Remember back in October last year when I told you about my new hobby, urban beekeeping? Well, it’s taken eight whole months but I finally got to interact with some proper bees in hives last week. I realise that a visit to see something like 100,000 bees (seriously) would be some people’s worst nightmare, but I was ridiculously excited. Admittedly, this was largely because I wanted to put my recently acquired SLR camera in practice getting up close and personal with the Queen Bee.
Why did it take eight months? Well, let me explain. The reason I started beekeeping is because we’re getting a couple of hives where I work at John Lewis head office, as part of the Victoria Business Improvement District, a scheme which basically does what it says on the tin – it aims to enhance the area around Victoria station by working with local businesses. In an attempt to bring more biodiversity to the area, they’re helping us to set up hives. They’ve even built a local honey processing plant where we can take our raw honey and do whatever it is that we need to do to get it toast-ready and into jars (as you can tell, I’m still a total novice).
So back in October I started a ten week course of beekeeping theory lessons from Brian of Urban Bees, where we learnt all about what happens in a hive, how honey is produced and where baby bees come from. It’s seriously fascinating stuff, as you can find out in my Top 10 Un-bee-lievable facts about bees post.
Now that it’s almost summer, the empty hives are in place at John Lewis HQ, an official Beekeeping Club is being set up and we’re told that our our own bees will be appearing soon. In preparation, we took at trip to the Camley Street Natural Park, a beautiful green space right next to St Pancras station that I had no idea was there. It’s open to the public, you should go some time. We got kitted out in fetching beekeeper tunics and marigolds – I, completely by accident, managed to match my socks with my pink gloves – and headed for the hives.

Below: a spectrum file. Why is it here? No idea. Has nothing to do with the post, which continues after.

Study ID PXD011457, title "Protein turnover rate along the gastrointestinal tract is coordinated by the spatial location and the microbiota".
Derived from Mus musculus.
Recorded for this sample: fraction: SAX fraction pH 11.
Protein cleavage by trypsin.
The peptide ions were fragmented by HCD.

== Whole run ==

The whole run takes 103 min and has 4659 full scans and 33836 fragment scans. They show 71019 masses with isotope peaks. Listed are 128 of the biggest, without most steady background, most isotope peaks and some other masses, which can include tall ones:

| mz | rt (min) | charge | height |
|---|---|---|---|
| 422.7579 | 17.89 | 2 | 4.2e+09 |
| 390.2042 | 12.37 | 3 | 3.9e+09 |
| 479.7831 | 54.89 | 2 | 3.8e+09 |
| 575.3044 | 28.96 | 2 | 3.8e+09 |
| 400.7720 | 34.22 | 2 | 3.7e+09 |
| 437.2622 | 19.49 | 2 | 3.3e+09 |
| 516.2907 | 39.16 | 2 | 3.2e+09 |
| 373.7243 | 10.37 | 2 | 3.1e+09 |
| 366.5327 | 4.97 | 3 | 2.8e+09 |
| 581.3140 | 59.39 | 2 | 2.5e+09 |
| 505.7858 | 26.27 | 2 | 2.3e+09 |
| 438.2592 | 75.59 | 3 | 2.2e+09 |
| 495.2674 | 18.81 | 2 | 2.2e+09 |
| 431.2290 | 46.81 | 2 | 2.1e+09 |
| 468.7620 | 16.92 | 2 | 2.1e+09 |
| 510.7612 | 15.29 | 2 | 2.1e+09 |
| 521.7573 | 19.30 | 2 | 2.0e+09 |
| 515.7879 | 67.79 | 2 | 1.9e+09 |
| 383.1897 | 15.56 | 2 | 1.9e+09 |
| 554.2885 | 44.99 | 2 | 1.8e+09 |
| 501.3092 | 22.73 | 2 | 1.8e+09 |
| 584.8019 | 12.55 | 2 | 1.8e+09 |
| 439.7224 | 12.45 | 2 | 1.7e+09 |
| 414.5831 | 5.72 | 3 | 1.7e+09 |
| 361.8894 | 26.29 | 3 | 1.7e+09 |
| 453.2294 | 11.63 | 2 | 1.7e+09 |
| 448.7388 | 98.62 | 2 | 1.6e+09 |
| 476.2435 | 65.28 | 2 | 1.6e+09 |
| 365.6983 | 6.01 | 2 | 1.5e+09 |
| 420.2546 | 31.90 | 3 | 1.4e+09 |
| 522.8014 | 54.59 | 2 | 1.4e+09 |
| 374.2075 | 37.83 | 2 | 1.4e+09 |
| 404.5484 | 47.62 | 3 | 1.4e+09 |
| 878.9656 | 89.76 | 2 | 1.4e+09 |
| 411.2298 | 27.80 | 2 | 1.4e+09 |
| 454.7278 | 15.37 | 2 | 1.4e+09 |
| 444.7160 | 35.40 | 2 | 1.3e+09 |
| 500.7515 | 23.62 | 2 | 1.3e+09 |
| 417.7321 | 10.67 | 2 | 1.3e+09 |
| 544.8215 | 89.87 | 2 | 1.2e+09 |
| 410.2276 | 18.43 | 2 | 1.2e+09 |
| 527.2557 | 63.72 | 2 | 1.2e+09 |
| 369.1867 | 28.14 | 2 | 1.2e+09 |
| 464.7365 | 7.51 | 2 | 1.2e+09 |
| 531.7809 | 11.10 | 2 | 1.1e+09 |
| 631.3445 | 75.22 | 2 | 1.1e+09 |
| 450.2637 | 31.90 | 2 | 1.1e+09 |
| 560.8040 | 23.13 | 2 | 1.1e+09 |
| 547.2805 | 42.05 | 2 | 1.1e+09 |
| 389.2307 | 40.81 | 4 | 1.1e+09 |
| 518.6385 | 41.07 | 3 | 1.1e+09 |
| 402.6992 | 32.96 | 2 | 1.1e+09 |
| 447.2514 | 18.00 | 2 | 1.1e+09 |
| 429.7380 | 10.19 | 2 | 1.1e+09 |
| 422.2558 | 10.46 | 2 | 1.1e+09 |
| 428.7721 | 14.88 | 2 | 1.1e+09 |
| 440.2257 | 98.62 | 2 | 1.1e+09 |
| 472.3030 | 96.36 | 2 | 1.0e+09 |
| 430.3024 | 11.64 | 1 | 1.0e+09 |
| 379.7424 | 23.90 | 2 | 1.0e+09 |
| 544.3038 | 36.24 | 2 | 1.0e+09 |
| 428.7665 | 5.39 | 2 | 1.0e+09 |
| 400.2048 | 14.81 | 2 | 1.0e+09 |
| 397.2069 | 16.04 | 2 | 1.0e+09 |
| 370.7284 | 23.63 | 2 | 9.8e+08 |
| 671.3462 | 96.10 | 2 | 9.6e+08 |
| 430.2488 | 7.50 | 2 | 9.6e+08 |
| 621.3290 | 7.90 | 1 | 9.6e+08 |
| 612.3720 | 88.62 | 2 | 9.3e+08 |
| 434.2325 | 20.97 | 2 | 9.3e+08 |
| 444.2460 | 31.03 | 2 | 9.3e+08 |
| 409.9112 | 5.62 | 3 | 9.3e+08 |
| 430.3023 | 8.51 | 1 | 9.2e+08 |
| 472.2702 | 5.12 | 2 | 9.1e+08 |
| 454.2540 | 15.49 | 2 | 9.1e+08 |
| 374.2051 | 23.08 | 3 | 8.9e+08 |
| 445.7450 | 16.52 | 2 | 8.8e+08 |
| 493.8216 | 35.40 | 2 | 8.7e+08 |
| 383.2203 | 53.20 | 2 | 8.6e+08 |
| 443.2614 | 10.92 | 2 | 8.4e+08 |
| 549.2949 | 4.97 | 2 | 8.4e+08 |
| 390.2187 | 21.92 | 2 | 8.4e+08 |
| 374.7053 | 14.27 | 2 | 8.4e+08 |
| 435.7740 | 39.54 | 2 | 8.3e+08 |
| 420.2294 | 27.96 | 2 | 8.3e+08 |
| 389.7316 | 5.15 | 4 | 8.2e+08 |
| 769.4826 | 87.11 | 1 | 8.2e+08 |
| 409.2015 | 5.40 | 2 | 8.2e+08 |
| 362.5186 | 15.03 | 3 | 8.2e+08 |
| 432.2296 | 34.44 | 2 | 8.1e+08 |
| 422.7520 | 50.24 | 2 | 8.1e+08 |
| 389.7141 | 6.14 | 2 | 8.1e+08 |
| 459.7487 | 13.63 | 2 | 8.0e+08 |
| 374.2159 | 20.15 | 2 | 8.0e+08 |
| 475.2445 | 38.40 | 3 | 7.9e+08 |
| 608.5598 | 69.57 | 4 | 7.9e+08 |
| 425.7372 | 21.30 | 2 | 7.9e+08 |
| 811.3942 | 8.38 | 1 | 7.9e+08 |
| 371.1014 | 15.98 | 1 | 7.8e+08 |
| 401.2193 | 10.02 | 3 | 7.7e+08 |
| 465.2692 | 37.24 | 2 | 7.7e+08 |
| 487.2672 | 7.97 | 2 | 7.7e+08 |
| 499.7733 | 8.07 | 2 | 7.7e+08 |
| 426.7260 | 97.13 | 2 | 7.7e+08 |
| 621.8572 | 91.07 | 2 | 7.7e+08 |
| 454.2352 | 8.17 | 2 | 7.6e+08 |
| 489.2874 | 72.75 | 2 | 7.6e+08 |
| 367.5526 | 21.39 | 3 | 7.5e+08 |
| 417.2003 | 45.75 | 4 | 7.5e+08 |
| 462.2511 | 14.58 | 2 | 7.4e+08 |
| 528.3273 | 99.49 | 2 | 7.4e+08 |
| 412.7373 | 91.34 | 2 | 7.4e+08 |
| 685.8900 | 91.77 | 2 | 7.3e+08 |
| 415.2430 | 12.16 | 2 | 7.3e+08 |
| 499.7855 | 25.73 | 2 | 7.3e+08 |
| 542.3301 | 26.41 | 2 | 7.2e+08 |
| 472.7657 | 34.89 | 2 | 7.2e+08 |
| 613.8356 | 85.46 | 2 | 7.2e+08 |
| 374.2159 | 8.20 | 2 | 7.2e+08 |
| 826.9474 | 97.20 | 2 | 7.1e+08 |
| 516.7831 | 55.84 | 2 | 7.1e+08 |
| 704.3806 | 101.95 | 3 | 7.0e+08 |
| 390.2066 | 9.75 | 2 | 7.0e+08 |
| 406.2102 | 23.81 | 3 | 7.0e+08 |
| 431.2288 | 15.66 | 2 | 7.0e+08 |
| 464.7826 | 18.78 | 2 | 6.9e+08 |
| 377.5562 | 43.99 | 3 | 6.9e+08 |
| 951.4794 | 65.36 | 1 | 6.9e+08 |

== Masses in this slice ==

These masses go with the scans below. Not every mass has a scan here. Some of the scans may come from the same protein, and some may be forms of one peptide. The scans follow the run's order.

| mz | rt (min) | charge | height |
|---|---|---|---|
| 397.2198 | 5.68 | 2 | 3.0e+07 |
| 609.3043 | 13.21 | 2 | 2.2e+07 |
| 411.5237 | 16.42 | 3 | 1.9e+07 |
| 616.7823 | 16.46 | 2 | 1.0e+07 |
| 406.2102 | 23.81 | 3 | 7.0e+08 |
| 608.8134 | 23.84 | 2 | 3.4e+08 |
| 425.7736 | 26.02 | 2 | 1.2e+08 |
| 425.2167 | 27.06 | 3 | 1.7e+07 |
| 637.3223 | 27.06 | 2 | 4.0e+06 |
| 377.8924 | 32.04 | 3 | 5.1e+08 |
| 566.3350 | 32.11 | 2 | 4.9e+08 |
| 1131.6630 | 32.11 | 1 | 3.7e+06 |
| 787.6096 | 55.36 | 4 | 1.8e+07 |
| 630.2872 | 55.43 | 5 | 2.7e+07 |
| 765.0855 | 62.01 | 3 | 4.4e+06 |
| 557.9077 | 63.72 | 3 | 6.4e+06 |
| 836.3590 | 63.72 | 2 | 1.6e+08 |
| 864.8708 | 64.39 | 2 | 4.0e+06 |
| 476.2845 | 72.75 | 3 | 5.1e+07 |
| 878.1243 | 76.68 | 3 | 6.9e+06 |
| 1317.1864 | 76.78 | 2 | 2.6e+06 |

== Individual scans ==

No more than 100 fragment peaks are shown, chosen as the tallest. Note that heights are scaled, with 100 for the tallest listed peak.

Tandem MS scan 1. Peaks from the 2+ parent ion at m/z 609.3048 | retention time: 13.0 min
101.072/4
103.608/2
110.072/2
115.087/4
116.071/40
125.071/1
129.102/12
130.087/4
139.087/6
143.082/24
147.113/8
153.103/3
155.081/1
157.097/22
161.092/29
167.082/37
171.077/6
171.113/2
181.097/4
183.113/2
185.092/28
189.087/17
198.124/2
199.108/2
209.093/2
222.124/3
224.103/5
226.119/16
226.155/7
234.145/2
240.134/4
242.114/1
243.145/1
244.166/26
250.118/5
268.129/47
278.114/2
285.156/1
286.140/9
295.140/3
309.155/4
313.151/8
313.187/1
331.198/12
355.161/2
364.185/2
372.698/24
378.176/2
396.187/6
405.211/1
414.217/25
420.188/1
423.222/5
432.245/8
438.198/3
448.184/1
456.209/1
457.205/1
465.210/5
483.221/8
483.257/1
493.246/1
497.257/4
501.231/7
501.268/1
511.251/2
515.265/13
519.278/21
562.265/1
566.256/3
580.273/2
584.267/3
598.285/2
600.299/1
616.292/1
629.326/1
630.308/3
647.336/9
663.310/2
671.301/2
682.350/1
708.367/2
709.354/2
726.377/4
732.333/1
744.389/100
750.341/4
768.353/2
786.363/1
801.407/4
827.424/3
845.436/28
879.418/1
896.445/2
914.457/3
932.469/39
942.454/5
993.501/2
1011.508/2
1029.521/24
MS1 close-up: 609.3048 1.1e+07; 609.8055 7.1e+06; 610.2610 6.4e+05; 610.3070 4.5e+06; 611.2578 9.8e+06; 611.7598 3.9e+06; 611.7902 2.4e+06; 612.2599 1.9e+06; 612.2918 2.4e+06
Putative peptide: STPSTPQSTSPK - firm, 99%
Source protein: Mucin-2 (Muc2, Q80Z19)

I have to admit, as excited as I was it was still a little bit scary, because once the hives were open a LOT of bees started flying about. But it was really good fun. It was great holding a frame and watching the thousands of bees (there are up to 50,000 bees per hive) working away, pretty much ignoring us, even when we laid our hands right on top of their backs. I wish I could say that’s my naked hand in the photo, but I kept my gloves firmly in place at all times. Plus, I spent most of the time taking photos (yes, I was THAT annoying girl snapping away like a tourist in Piccadilly Circus). So here are a bunch of my photos, and you can see all the ones I took, if you wish, in this Flickr album.